Waw ! This guy or girl OTW is brilliant. Thanks for posting him.
When will you notice Rime Allaf, another Syrian star who, to the best of my knowledge, has never made it here ?
November 12th, 2011, 6:06 pm
It seems as though no one is taking into account Assad’s supporters.
Lets say the regime falls and a transitional government is formed, aren’t there going to be Assad supporters who will reject this, and possibly, god forbid, stage massive protests against the new regime?
I have a feeling Syria is going to turn into Lebanon with foreign governments vying for control through proxies. What am I saying we’re already seeing this.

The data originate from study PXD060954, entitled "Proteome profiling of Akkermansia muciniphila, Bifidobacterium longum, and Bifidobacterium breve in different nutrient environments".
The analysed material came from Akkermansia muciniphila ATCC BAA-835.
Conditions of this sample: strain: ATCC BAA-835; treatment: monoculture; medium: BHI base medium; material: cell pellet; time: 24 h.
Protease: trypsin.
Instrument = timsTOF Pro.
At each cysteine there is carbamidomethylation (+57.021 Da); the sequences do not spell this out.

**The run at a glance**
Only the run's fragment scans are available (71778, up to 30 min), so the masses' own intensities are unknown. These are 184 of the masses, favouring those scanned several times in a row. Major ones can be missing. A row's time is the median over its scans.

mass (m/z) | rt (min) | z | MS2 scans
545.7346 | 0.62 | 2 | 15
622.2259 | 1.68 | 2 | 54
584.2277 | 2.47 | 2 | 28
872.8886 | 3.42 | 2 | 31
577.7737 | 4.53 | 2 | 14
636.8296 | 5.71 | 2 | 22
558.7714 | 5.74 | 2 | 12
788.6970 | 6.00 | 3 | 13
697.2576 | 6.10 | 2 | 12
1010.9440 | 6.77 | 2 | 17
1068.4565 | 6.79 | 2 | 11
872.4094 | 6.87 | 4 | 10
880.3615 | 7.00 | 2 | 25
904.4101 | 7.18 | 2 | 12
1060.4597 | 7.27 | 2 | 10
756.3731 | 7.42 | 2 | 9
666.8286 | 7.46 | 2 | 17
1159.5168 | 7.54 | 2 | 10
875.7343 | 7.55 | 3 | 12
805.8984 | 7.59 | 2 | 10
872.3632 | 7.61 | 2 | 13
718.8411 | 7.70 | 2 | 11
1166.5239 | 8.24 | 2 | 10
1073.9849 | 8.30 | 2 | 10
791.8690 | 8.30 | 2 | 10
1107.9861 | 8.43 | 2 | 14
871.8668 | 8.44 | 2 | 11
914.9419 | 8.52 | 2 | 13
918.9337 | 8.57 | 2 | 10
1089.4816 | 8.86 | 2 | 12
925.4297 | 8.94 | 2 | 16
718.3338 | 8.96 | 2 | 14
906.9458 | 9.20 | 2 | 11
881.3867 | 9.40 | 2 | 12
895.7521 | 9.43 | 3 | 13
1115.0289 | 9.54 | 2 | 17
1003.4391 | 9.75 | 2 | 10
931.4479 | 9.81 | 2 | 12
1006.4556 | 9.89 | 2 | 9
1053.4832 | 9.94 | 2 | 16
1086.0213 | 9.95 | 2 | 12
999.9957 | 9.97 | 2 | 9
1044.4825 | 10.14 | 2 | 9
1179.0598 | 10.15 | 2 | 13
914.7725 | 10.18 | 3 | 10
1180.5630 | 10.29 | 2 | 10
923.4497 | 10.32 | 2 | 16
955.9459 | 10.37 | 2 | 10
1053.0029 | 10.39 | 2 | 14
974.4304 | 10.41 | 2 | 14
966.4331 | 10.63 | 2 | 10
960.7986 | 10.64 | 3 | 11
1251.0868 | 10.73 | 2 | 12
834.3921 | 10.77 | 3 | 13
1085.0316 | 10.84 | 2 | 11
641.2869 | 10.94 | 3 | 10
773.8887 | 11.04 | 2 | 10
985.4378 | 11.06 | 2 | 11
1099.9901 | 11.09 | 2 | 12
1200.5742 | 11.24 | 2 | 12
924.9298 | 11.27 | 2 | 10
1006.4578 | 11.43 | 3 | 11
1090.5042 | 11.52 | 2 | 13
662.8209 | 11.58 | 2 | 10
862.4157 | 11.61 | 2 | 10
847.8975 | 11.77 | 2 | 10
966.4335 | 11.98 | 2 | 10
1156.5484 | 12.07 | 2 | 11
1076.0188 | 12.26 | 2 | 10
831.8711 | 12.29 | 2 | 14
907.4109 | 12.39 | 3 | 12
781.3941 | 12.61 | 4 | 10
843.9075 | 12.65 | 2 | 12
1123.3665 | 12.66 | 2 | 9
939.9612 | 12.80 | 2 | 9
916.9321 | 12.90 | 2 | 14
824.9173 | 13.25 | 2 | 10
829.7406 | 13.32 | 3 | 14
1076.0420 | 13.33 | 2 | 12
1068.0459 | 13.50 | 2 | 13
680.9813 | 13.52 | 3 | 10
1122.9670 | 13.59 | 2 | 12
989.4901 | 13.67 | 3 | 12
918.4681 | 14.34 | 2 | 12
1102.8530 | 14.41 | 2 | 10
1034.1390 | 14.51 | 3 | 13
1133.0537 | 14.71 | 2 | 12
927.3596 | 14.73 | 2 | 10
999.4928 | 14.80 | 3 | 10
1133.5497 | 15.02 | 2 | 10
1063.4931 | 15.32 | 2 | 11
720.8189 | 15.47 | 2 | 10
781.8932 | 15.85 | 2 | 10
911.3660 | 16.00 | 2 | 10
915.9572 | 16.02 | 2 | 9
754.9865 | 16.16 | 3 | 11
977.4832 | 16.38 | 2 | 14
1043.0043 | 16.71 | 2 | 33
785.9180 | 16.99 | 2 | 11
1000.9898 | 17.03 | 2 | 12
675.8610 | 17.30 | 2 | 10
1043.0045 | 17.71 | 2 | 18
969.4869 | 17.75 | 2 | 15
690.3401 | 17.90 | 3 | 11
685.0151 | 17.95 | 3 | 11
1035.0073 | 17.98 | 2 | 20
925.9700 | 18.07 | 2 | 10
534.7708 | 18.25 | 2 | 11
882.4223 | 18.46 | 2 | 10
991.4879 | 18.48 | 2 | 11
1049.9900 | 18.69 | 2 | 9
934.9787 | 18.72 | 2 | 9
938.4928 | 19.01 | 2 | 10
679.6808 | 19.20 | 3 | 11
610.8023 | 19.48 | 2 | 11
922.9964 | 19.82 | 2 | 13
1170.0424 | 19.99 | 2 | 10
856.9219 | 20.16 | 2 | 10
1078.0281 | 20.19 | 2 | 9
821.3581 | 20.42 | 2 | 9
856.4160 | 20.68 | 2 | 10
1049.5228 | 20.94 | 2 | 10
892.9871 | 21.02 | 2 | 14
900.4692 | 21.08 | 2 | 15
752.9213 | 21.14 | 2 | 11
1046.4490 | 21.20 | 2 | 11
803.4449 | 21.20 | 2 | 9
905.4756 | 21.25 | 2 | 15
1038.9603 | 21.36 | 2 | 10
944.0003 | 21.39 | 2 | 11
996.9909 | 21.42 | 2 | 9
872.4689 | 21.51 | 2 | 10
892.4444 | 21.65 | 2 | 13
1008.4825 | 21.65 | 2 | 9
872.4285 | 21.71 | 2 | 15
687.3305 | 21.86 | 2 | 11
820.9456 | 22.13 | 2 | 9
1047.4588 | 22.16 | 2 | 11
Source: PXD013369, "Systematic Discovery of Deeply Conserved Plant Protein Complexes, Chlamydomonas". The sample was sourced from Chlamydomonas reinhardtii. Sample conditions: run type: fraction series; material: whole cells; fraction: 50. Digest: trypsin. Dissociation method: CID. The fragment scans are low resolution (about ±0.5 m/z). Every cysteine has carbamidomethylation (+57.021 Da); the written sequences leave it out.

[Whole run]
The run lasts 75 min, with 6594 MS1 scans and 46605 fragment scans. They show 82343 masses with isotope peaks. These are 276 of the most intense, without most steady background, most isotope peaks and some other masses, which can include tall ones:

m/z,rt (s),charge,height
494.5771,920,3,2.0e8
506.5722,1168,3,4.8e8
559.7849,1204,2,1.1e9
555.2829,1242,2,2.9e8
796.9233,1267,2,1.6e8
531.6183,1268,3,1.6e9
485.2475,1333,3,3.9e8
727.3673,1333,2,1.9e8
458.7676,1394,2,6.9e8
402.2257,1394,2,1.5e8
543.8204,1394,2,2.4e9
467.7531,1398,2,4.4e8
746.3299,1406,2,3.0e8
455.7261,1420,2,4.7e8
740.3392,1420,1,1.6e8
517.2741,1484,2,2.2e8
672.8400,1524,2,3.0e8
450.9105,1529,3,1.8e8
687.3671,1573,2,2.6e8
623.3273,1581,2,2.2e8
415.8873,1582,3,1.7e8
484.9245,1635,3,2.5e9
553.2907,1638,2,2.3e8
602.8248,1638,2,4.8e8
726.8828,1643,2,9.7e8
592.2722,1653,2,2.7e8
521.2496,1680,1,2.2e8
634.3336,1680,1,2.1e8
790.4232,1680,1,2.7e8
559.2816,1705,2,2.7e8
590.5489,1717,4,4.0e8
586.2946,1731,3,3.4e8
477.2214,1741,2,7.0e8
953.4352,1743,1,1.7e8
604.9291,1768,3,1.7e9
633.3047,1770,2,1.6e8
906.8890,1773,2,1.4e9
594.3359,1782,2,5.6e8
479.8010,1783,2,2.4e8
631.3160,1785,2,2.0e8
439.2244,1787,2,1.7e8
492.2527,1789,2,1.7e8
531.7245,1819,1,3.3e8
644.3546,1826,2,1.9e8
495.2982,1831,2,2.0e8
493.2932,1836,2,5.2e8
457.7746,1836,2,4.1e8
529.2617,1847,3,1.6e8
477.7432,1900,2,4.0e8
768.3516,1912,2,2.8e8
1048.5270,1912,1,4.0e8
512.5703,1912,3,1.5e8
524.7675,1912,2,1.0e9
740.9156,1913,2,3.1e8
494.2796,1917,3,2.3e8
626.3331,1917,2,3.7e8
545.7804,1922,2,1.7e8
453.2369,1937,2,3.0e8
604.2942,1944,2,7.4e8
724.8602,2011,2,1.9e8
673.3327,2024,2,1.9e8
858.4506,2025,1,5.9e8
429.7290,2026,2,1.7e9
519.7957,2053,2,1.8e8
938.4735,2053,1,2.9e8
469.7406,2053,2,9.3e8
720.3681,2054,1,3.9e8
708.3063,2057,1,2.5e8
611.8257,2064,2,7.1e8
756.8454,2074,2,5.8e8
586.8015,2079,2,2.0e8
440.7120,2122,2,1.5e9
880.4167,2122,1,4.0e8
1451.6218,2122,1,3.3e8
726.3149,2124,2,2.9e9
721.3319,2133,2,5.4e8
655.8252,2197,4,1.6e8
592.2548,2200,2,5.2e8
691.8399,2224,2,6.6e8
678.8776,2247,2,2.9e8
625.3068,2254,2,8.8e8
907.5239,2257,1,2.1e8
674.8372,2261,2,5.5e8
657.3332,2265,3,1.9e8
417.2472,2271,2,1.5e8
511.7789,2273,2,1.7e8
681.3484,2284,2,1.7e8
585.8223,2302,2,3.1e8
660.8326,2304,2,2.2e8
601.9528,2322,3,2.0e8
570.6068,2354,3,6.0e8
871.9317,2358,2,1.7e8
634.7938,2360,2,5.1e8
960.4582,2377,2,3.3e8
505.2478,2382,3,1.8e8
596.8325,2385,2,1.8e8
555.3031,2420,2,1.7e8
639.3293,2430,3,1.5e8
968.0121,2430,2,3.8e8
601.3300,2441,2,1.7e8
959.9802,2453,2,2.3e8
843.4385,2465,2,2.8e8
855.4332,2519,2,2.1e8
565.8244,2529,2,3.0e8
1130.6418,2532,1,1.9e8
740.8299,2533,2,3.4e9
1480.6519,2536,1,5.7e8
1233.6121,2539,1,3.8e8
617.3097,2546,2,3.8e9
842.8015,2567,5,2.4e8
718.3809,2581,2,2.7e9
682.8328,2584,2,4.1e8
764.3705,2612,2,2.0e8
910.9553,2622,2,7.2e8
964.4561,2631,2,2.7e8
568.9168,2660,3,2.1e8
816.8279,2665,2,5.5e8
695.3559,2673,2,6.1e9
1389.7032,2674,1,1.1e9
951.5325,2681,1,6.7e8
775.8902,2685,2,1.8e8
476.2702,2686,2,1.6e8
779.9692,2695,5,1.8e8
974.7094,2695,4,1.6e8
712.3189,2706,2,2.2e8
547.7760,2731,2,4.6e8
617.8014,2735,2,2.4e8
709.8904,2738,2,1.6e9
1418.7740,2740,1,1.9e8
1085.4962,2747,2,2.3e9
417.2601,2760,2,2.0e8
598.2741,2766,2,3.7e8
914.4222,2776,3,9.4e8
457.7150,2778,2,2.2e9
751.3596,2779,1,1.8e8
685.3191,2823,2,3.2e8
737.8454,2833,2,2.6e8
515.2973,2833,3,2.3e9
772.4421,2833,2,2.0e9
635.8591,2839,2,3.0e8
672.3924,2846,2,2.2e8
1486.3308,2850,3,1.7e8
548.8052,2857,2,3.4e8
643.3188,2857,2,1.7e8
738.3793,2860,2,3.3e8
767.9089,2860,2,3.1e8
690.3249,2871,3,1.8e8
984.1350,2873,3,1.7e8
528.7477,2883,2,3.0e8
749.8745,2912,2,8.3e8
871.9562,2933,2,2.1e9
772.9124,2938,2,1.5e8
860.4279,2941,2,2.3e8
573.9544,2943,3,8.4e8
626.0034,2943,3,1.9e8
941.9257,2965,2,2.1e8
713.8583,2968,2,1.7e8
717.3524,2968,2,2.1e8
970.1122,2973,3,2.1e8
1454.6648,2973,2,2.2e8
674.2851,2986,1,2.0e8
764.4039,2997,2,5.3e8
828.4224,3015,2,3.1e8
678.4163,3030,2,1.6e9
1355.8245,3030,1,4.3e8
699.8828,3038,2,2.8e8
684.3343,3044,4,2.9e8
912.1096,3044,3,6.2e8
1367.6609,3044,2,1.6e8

November 17th, 2011, 8:55 am
4. Yoseph Alsawady
Please vote for recognizing the Syrian National Council!
November 17th, 2011, 4:32 pm
5. OFF THE WALL
Good observation. Everyone, including myself is thinking of Assad supporters as the side in power now, but if he loses, them what will they do. Everyone needs to think about this, especially Assad supporters.
November 17th, 2011, 5:20 pm